Quick Tagging and Renaming

Last week I recovered a friend’s mp3 library from a 2nd generation iPod. All was well except for that fact that any music put onto the iPod is given a random file name such as C00XY.mp3. Not helpful.

After scratching my head and thinking that we would have to rename most of the files manually, I started to look for re-tagging programs. A few were recommended on the internet but I found them to be too unwieldy or didn’t quite work right.

Thankfully, I discovered a lightweight tagging application called Ex Falso. A fairly simple to use tool which easily re-tags your music, or renames the files with much more ease than any others that I have come across. It only took a few minutes to read the tags of around 3500 songs and rename them all.

To install in Ubuntu, simply run the command:

<code>sudo apt-get install exfalso</code>

As an added bonus – it also fixed tags of .m4a audio files, meaning that preparing music to go on my iPod Touch in Linux is slightly easier. Wehey!

Simple Linux DHCP / DNS Server

I’ve just completed the first DNS and DHCP server that I’ve built for a while. This was using Ubuntu Linux 8.04.

The nice thing about the process this time around as opposed to when I set one up a couple of years ago is that I was a little more au fait with the process. The DHCP successfully updated the DNS records, and everything ticked along nicely.

It’s going into production tomorrow, so I’m hopeful that it will fix a number of network problems that a client has been having with the RM DHCP Server service that runs in Windows XP.

If it would be easy to tie the upcoming Samba 4 into the mix, then I think that you have the perfect open source server! I have another server to put together soon, so I plan to write a ‘howto’ and post it here.

Mount a Webdav folder in Ubuntu Linux

Webdav is a very handy protocol for writing files back and forth across the internet.

I’ve never really had much call for it – but I’m all for it lately as I’m trying out Alfresco and would really love to see a better way to upload files than the basic web-bsaed uploader that is provided.

As Firefox doesn’t had webdav support, I’ve had a go at mounting webdav folders in Linux. The results have been good, with a couple of small caveats that are remedied fairly easily.

First of all, you need to install the davfs2 package. Once done, we can start connecting to a webdav folder on t’internet:

Open up the terminal and create the mount folder:

mkdir ~/webmount

Now run the mount.davfs command to connect as root

sudo mount.davfs http://yourwebsite.com/webdav ~/webmount -o rw,uid=john

Now, let me quickly explain the paramters.
yourwebsite.com/webdav is the server and path
~/webdav is your local directory where you want to webdav files to appear
-o rw,uid=john is the options to set the webdav as re-writable and allow me (john) to have user-level access to the files. Make sure that you put your own username here.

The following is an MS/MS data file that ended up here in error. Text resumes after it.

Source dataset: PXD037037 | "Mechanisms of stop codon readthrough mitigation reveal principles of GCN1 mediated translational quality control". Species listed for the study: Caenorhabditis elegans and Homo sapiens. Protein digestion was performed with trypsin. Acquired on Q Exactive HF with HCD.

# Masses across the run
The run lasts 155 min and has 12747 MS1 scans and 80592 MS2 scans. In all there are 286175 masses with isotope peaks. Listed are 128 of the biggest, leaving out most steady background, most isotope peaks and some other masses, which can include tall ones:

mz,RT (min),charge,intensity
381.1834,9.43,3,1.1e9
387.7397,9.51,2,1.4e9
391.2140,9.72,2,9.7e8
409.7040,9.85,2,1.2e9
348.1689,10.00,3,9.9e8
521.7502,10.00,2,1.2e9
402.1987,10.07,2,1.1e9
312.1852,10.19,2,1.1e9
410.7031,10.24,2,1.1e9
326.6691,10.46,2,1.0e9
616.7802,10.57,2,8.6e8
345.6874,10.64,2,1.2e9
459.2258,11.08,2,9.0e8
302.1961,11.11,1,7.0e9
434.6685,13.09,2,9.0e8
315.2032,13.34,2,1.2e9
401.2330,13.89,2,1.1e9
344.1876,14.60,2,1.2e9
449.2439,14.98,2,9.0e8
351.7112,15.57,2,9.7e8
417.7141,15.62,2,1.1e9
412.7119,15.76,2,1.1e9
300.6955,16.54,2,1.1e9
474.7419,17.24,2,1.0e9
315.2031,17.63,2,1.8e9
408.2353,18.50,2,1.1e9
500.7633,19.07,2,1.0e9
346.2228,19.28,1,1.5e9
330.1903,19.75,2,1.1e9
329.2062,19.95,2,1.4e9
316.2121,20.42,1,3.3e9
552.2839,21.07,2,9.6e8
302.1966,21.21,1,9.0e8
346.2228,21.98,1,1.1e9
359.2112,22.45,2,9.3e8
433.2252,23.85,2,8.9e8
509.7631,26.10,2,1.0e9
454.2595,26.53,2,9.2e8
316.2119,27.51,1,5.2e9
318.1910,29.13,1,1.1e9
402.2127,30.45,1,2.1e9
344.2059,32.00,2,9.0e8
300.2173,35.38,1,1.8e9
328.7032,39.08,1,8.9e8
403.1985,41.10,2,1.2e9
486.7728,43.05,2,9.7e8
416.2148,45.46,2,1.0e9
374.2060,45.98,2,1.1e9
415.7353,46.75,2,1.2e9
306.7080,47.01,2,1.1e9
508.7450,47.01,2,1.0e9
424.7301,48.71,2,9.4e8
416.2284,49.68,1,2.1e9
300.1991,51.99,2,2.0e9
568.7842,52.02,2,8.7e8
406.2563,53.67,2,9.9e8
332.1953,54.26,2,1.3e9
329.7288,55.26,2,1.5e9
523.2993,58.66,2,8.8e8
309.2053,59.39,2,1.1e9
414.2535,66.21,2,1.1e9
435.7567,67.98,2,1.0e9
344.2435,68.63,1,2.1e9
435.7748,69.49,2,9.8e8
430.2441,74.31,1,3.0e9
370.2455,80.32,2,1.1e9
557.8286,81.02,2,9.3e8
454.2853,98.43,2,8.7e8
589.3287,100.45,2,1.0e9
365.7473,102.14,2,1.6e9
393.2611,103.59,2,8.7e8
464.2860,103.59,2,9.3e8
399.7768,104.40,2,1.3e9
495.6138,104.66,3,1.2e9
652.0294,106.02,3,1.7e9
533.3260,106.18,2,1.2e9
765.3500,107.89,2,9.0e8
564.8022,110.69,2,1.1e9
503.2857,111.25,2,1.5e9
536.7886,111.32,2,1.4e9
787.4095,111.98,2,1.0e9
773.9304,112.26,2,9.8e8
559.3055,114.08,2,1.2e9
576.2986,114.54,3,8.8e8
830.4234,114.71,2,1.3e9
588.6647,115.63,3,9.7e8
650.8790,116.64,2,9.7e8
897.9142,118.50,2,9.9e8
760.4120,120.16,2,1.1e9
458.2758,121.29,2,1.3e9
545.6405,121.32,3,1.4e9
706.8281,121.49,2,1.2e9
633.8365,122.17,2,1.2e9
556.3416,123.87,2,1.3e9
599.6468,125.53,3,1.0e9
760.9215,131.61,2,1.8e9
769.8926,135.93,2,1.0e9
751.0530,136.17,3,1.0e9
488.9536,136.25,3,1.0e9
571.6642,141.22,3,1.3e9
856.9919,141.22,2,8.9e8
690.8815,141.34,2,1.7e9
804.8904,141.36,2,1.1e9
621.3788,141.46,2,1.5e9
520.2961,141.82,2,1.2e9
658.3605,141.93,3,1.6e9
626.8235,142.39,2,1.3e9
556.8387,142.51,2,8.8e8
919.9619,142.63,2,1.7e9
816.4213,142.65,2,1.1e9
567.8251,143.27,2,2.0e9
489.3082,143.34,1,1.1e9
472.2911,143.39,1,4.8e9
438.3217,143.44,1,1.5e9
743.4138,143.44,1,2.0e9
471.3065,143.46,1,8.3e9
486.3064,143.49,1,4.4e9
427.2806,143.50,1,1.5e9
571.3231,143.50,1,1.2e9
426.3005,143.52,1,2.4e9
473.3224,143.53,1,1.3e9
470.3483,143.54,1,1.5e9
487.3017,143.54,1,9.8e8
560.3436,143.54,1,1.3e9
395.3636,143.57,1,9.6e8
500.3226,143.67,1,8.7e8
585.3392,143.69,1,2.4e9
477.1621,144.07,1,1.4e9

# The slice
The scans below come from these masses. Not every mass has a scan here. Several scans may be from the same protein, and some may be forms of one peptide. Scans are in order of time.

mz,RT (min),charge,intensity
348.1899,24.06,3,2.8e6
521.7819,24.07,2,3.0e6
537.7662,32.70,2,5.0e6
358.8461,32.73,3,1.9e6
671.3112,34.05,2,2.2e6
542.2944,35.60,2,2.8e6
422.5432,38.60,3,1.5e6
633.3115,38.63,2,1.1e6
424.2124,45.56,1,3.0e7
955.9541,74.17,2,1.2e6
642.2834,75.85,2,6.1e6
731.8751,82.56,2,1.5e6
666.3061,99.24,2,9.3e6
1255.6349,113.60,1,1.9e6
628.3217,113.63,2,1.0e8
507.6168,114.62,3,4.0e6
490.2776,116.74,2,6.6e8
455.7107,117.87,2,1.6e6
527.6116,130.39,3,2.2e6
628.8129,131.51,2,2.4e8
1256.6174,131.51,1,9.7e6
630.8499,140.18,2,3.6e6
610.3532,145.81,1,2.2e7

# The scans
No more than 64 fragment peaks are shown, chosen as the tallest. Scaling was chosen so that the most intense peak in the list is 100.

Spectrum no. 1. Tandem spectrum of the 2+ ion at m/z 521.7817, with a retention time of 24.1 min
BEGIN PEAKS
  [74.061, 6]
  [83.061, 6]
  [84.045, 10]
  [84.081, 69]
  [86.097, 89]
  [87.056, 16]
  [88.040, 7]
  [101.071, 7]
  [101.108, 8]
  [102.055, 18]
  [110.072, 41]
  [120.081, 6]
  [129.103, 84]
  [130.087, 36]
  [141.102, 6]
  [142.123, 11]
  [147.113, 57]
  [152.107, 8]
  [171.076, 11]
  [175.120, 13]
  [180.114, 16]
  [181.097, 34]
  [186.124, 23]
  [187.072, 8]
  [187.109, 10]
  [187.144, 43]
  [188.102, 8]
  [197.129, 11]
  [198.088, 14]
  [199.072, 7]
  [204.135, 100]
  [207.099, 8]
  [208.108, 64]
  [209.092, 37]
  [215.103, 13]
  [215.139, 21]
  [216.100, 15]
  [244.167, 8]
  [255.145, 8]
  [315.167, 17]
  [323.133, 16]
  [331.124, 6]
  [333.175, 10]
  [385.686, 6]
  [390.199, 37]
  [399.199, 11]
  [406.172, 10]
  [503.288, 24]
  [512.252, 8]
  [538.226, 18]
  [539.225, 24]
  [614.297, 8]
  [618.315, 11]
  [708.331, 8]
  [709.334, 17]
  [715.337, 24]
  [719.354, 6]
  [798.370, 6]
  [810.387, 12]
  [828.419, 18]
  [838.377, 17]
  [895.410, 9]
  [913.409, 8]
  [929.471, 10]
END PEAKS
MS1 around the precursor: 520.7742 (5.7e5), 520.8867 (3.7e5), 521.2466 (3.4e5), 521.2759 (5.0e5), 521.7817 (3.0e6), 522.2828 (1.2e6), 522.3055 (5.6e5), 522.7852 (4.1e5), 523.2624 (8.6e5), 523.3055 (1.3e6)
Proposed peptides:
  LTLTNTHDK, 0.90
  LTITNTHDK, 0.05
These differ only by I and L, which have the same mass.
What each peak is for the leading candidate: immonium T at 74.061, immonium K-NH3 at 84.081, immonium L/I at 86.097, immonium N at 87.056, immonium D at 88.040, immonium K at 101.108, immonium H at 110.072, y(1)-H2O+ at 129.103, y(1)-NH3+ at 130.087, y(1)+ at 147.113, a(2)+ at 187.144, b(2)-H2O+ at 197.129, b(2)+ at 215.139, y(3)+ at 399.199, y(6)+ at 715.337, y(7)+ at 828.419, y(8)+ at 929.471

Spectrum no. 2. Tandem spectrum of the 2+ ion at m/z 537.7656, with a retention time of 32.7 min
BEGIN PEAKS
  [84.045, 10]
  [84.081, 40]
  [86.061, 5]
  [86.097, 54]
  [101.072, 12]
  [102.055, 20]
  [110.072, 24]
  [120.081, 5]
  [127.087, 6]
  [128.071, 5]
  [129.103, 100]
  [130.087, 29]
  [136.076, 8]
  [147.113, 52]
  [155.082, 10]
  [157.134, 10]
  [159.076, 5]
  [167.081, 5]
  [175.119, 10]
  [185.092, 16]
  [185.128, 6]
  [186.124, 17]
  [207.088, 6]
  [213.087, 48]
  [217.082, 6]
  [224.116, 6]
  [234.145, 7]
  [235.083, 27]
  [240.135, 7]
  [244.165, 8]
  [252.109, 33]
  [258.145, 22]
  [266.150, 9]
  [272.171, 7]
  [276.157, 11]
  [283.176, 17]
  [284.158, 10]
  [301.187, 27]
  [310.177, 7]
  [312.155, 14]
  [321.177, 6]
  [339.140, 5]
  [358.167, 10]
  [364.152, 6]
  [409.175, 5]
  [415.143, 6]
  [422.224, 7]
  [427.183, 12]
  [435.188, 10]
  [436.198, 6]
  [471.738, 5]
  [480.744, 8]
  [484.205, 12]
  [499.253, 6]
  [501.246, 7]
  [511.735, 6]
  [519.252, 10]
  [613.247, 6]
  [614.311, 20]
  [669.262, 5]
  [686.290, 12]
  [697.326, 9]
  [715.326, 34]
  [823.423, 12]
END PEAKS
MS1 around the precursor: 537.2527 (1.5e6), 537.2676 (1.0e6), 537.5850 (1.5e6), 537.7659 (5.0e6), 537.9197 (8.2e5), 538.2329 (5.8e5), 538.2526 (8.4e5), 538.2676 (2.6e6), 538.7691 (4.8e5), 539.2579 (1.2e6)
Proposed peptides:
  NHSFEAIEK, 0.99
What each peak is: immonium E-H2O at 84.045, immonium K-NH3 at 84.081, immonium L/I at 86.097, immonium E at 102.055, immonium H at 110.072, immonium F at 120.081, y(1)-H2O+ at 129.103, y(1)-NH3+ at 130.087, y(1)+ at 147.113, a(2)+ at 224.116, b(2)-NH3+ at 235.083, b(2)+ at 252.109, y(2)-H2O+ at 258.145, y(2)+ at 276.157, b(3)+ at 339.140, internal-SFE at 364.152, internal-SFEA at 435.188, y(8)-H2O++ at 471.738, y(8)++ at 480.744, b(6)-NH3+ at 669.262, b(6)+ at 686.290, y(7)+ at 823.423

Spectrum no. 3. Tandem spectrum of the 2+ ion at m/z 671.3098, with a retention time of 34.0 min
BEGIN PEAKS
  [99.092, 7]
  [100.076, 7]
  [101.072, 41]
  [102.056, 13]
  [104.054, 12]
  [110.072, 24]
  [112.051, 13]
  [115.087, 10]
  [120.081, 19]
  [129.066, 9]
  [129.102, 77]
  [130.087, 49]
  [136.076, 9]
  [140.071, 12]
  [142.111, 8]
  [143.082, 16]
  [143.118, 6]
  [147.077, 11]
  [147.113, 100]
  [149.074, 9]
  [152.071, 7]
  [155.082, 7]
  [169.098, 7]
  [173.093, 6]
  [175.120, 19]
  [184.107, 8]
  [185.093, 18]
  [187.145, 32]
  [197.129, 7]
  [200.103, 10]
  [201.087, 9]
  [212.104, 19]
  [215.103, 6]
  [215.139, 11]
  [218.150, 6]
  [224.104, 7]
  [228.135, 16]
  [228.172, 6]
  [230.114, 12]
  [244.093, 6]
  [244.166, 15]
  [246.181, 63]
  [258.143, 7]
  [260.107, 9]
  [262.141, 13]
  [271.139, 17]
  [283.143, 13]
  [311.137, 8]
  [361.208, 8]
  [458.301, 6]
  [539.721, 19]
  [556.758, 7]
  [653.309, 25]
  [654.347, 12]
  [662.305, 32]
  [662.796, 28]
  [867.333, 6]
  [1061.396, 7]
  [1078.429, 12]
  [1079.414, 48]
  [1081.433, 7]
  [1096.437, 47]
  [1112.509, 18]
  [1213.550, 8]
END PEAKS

And that’s it.

When you copy files, you might get an error such as this:

cp myfile.pdf ~/webmount/

cp: cannot create regular file `~/myfile.pdf': Input/output error

This is caused by the server not supporting file locks. You will need to edit the /etc/davfs2/davfs2.conf file and add the following line:

use_locks       0

Remount your webdav directory, and you should be able to create files with no problems.

No More Lost Deleted Files in Ubuntu

I had a shocking error of judgement this morning when I accidentally deleted some of my son’s photos from his toy digital camera. They were sitting on my desktop, and I was on a cleanup… These were a casualty of my cleanup-fest and obsession with the shift key.

Thinking on a Windows vein – I thought that I should be able to backup the files easily and seamlessly. But I don’t want too much aggravation. A quick scoot around the Ubuntu forums, and I found TimeVault.

TimeVault is the equivalent project to Windows’ Shadow Copy service or Apple’s Time Machine. Basically it’s a completely transparent backup that allows you to recover files easily on the system you are working on.

I’ve downloaded the .DEB and forced the installation (there’s no binary x64 version at the moment). I’ll see how it all goes and report back!

Reset your MediaWiki Sysop Password

When you’re stuck without sysop access to MediaWiki because you cannot remember the sysop details then there’s a handy maintenance script that’s available (if you’ve used the package manager) to reset the sysop username and password.

On Ubuntu server you can run the following command:

php /usr/share/mediawiki/maintenance/changePassword.php --user=sysop --password=password

The script will immediately reset your sysop username and password with what you have entered above.

Now you can log in without any problems!

Installing Ubuntu 8.04 server on VirtualBox

I had a little trouble running Ubuntu server on VirtualBox today.

Thankfully the answer was easily found at Installing Ubuntu 8.04 server on VirtualBox « {S.A.Z.W.Q.A}.

All you need to do to get Ubuntu server firing up is to open the settings screen for your virtual machine, and then tick the Enable PAE/NX box.

Click OK and fire it up! No problem.